The University of Saint Joseph shield combines the insignia of the Sisters of Mercy — the Cross and Crown — with the Coat of Arms of Saint Joseph. According to the medieval heralds, the Coat of Arms consisted of a blue field, upon which lay a silver carpenter’s square, that overlays three silver lilies. The carpenter’s square symbolizes Saint Joseph’s occupation and is also a symbol of accuracy and truth. The lilies symbolize integrity and indicate that Saint Joseph was the earthly spouse of the Blessed Virgin Mary, whose purity is represented by the chaste white lily. Three flowers are used to represent the Blessed Trinity. In the University shield, however, the center flower is replaced by the cross which, combined with the crown, represents the Sisters of Mercy under whose sponsorship the University was founded.
A gift from the University Alumni Association in 1984, the Presidential Medal depicts the shield, which is cast in gold. The chain supporting the medal was crafted by John Cavanaugh in celebration of the University’s 60th anniversary.
The mace, which is carried in academic processions preceding the president., comes from the medieval period when it served as a formidable weapon to protect a dignitary taking office or opening court. From the 16th century in England, and since the colonial period in America, the mace has become a symbol of office carried by a distinguished member of the procession.
The University of Saint Joseph mace was crafted by John Cavanaugh in commemoration of the University’s 60th anniversary. The design is derived from the University’s educational goals: to assist the students in developing intellectual curiosity, a sense of integrity, and a commitment to service.
A mace is a symbol of authority. Since all authority has God as its source, the cross is the top element and is made with four arms and mounted on an orb to indicate universality. Below is a sphere, a “perfect” geometric figure, signifying integrity. The sphere is composed of seven bands, which represent three theological virtues — faith, hope, and charity — and the four moral virtues — prudence, temperance, justice, and fortitude. The virtues combined represent the essence of integrity. Within the sphere sits a quartz crystal, which is seen as multiple facets of the whole piece. The crystal signifies the search for truth as presented in facets of Total Truth. The virtues listed above find their expression in service symbolized by the band of hands around a disc element that serves to support the sphere. The mace is marked by the seals of the University of Saint Joseph and the State of Connecticut.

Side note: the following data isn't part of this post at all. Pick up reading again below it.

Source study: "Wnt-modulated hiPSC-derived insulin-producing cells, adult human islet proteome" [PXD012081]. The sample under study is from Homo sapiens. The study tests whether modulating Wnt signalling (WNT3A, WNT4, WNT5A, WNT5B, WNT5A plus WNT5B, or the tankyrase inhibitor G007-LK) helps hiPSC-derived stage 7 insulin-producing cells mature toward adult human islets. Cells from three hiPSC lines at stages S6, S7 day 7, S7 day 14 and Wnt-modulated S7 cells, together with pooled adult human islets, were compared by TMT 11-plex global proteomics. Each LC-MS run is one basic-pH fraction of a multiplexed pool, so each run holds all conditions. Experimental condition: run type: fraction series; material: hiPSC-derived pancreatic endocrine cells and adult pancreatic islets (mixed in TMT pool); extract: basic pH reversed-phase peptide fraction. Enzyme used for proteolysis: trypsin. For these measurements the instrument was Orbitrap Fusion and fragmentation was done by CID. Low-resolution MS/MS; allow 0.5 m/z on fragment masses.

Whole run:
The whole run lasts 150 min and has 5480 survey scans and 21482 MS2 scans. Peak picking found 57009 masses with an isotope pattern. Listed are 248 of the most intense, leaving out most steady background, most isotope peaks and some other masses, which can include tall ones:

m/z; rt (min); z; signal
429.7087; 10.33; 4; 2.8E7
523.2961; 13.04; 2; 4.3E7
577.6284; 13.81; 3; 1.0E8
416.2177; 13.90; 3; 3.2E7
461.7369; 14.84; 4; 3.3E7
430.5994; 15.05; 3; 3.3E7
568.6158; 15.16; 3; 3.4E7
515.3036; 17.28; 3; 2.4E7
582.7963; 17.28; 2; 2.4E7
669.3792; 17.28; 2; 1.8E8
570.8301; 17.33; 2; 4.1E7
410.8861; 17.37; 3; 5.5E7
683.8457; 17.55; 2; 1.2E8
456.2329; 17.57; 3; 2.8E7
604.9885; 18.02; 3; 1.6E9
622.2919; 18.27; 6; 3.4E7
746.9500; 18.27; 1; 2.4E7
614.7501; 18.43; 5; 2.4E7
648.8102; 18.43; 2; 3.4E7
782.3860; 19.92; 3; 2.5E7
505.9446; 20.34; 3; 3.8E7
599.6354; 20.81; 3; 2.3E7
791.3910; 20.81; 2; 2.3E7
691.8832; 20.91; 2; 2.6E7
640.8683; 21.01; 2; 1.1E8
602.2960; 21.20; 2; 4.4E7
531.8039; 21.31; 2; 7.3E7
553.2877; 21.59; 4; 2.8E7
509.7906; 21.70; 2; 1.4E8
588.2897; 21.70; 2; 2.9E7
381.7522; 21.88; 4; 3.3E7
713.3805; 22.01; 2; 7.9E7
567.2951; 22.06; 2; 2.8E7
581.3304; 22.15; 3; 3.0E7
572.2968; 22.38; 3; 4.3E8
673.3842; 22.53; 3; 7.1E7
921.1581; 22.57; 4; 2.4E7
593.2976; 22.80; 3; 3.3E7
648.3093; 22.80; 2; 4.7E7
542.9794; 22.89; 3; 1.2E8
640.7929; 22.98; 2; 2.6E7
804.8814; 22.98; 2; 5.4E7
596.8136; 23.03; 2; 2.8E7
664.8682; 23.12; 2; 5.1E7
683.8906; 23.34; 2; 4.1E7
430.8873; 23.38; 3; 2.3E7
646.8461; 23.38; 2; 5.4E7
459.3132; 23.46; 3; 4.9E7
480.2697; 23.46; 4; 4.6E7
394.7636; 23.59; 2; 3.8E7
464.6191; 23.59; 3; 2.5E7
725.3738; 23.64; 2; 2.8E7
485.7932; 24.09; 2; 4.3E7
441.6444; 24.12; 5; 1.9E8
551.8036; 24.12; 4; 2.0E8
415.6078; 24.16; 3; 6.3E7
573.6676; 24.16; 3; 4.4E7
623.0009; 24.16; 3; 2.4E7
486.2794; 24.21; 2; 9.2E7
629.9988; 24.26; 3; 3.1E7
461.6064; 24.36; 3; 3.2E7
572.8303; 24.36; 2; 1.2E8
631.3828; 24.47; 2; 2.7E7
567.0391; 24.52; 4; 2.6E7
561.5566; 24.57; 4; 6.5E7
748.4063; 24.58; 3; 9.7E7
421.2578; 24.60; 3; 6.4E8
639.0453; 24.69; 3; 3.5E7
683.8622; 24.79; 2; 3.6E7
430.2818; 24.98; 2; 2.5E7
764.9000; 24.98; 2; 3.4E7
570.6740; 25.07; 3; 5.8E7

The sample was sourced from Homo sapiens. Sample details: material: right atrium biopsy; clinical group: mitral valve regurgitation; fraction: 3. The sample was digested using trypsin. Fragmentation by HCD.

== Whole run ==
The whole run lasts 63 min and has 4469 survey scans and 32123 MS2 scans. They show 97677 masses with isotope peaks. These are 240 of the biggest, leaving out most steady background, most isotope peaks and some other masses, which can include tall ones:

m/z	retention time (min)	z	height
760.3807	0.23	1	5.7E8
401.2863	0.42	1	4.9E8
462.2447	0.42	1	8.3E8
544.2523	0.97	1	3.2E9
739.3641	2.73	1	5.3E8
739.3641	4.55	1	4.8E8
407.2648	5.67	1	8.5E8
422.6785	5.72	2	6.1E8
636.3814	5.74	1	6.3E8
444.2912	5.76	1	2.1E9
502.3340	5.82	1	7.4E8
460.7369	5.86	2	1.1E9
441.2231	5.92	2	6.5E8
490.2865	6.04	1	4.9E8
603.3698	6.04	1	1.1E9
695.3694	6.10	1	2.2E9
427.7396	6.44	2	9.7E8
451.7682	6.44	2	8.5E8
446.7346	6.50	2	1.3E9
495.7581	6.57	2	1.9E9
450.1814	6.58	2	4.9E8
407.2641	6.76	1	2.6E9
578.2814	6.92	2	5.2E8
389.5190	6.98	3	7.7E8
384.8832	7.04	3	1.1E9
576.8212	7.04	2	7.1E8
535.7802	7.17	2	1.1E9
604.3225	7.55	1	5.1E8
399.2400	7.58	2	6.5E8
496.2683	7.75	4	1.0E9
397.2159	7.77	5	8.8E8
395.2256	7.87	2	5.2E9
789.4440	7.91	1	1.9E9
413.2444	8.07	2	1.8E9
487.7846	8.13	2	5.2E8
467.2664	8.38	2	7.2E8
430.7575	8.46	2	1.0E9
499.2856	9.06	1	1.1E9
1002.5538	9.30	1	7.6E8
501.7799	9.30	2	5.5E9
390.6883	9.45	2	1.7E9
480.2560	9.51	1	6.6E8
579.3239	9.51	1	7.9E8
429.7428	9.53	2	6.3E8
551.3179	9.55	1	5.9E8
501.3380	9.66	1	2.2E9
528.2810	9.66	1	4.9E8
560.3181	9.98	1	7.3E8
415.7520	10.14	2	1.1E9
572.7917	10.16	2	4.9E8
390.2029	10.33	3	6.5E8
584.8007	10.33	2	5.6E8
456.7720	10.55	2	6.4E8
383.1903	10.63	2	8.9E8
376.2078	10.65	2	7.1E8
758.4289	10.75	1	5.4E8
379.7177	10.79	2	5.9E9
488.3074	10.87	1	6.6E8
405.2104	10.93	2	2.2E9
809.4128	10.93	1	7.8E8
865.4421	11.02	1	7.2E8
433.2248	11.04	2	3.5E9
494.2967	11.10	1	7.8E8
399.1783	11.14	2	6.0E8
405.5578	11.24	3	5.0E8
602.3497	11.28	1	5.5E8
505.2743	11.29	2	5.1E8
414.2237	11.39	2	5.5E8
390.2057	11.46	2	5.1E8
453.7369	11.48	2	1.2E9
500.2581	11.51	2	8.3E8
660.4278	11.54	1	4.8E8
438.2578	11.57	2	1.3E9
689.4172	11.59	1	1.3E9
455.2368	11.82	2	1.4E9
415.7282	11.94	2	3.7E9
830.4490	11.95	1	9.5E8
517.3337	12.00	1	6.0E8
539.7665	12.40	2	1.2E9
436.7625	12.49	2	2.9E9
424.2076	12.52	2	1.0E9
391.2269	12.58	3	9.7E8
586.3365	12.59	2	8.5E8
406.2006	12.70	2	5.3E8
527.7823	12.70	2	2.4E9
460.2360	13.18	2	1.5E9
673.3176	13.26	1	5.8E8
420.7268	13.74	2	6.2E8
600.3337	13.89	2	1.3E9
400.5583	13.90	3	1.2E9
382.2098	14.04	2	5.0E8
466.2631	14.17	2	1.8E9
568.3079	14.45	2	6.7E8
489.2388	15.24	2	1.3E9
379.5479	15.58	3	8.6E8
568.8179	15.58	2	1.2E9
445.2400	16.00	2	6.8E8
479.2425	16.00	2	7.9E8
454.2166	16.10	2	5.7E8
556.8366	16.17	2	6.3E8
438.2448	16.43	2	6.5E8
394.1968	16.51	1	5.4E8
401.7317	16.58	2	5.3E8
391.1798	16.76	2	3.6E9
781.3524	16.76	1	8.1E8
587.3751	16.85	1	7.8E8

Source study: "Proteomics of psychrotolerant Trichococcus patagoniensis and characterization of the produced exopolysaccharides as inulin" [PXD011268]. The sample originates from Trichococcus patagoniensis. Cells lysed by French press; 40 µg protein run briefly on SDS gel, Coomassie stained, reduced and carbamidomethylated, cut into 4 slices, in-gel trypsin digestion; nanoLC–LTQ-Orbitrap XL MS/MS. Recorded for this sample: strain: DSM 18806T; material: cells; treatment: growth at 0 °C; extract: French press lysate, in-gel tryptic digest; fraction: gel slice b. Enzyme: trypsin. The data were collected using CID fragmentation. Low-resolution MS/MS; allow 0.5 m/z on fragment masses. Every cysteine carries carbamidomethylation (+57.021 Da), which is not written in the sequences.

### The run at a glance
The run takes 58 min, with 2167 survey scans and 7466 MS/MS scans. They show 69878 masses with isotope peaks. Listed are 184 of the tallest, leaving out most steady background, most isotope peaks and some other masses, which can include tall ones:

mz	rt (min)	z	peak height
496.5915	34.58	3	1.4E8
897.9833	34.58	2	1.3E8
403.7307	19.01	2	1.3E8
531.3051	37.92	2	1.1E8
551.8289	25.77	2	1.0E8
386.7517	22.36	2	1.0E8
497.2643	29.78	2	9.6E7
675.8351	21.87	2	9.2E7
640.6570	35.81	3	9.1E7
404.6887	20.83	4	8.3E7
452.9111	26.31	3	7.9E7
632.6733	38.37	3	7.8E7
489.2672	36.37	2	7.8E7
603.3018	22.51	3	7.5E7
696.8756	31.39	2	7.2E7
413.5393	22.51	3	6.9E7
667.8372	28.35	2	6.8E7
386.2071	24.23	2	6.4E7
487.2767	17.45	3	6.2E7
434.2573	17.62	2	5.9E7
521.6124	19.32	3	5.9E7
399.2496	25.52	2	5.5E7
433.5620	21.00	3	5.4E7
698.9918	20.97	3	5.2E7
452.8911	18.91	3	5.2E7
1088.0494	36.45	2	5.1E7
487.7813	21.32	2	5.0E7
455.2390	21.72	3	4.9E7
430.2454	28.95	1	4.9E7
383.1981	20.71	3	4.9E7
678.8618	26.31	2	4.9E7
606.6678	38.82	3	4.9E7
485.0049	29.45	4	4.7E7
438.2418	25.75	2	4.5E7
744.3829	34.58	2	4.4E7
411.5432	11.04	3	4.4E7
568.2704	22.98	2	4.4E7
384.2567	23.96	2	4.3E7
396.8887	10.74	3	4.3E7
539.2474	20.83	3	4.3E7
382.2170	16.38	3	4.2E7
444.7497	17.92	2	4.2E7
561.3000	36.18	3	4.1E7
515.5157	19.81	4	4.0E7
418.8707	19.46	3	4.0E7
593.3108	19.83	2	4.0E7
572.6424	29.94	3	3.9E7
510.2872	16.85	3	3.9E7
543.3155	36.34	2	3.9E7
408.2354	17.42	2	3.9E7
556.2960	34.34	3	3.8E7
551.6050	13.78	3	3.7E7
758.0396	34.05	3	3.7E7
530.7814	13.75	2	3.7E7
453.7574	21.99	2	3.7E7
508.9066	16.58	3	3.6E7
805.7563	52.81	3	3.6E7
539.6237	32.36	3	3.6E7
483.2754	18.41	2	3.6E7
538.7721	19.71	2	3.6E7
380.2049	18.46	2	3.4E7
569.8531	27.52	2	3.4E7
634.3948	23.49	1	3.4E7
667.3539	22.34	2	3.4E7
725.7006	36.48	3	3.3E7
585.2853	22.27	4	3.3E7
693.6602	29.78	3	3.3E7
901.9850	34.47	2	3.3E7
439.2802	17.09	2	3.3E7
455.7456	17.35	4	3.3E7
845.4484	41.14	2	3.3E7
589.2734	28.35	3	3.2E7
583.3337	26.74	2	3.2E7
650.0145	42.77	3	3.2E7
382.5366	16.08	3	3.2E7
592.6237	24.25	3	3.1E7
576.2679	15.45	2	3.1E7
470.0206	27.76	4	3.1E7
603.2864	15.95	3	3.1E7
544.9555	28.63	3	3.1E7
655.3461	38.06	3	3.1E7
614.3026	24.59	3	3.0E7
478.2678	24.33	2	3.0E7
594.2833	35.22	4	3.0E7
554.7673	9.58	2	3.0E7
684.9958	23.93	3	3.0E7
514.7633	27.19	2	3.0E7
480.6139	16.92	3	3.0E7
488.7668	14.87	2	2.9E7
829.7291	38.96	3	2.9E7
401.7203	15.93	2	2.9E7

The mace is 36 inches long and weighs eight pounds. It is made of sterling silver, entirely hand wrought. The nodes are ebony. The cross is coated with 24K gold.
The University of Saint Joseph, including the Gengras Center School and the School for Young Children, is accredited by the New England Association of Schools and Colleges, Inc. and the State of Connecticut Office of Higher Education. The University of Saint Joseph prohibits discrimination against any persons on account of their race, color, religious creed, age, sex, gender identity or expression, sexual orientation, transgender status, marital status, national origin, ancestry, disability (including, but not limited to, intellectual disability, present or past history of mental disorder, learning disability, or physical disability), genetic information, homelessness, prior conviction of a crime, or any other characteristic protected by law, in the administration of its educational policies, admissions policies, scholarship and loan programs, and employment practices (unless there is a bona fide occupational qualification related to employment).
Inquiries concerning the University’s non-discrimination policies may be referred to Deborah Spencer, Human Resources director /Title IX coordinator, telephone 860.231.5390 or email [email protected], or to the U.S. Department of Education, Office for Civil Rights, 8th Floor, Five Post Office Square, Boston Mass 02109, telephone 617.289.0111, TDD 800.877.8339, fax 617.289.0150, or email [email protected]. More information.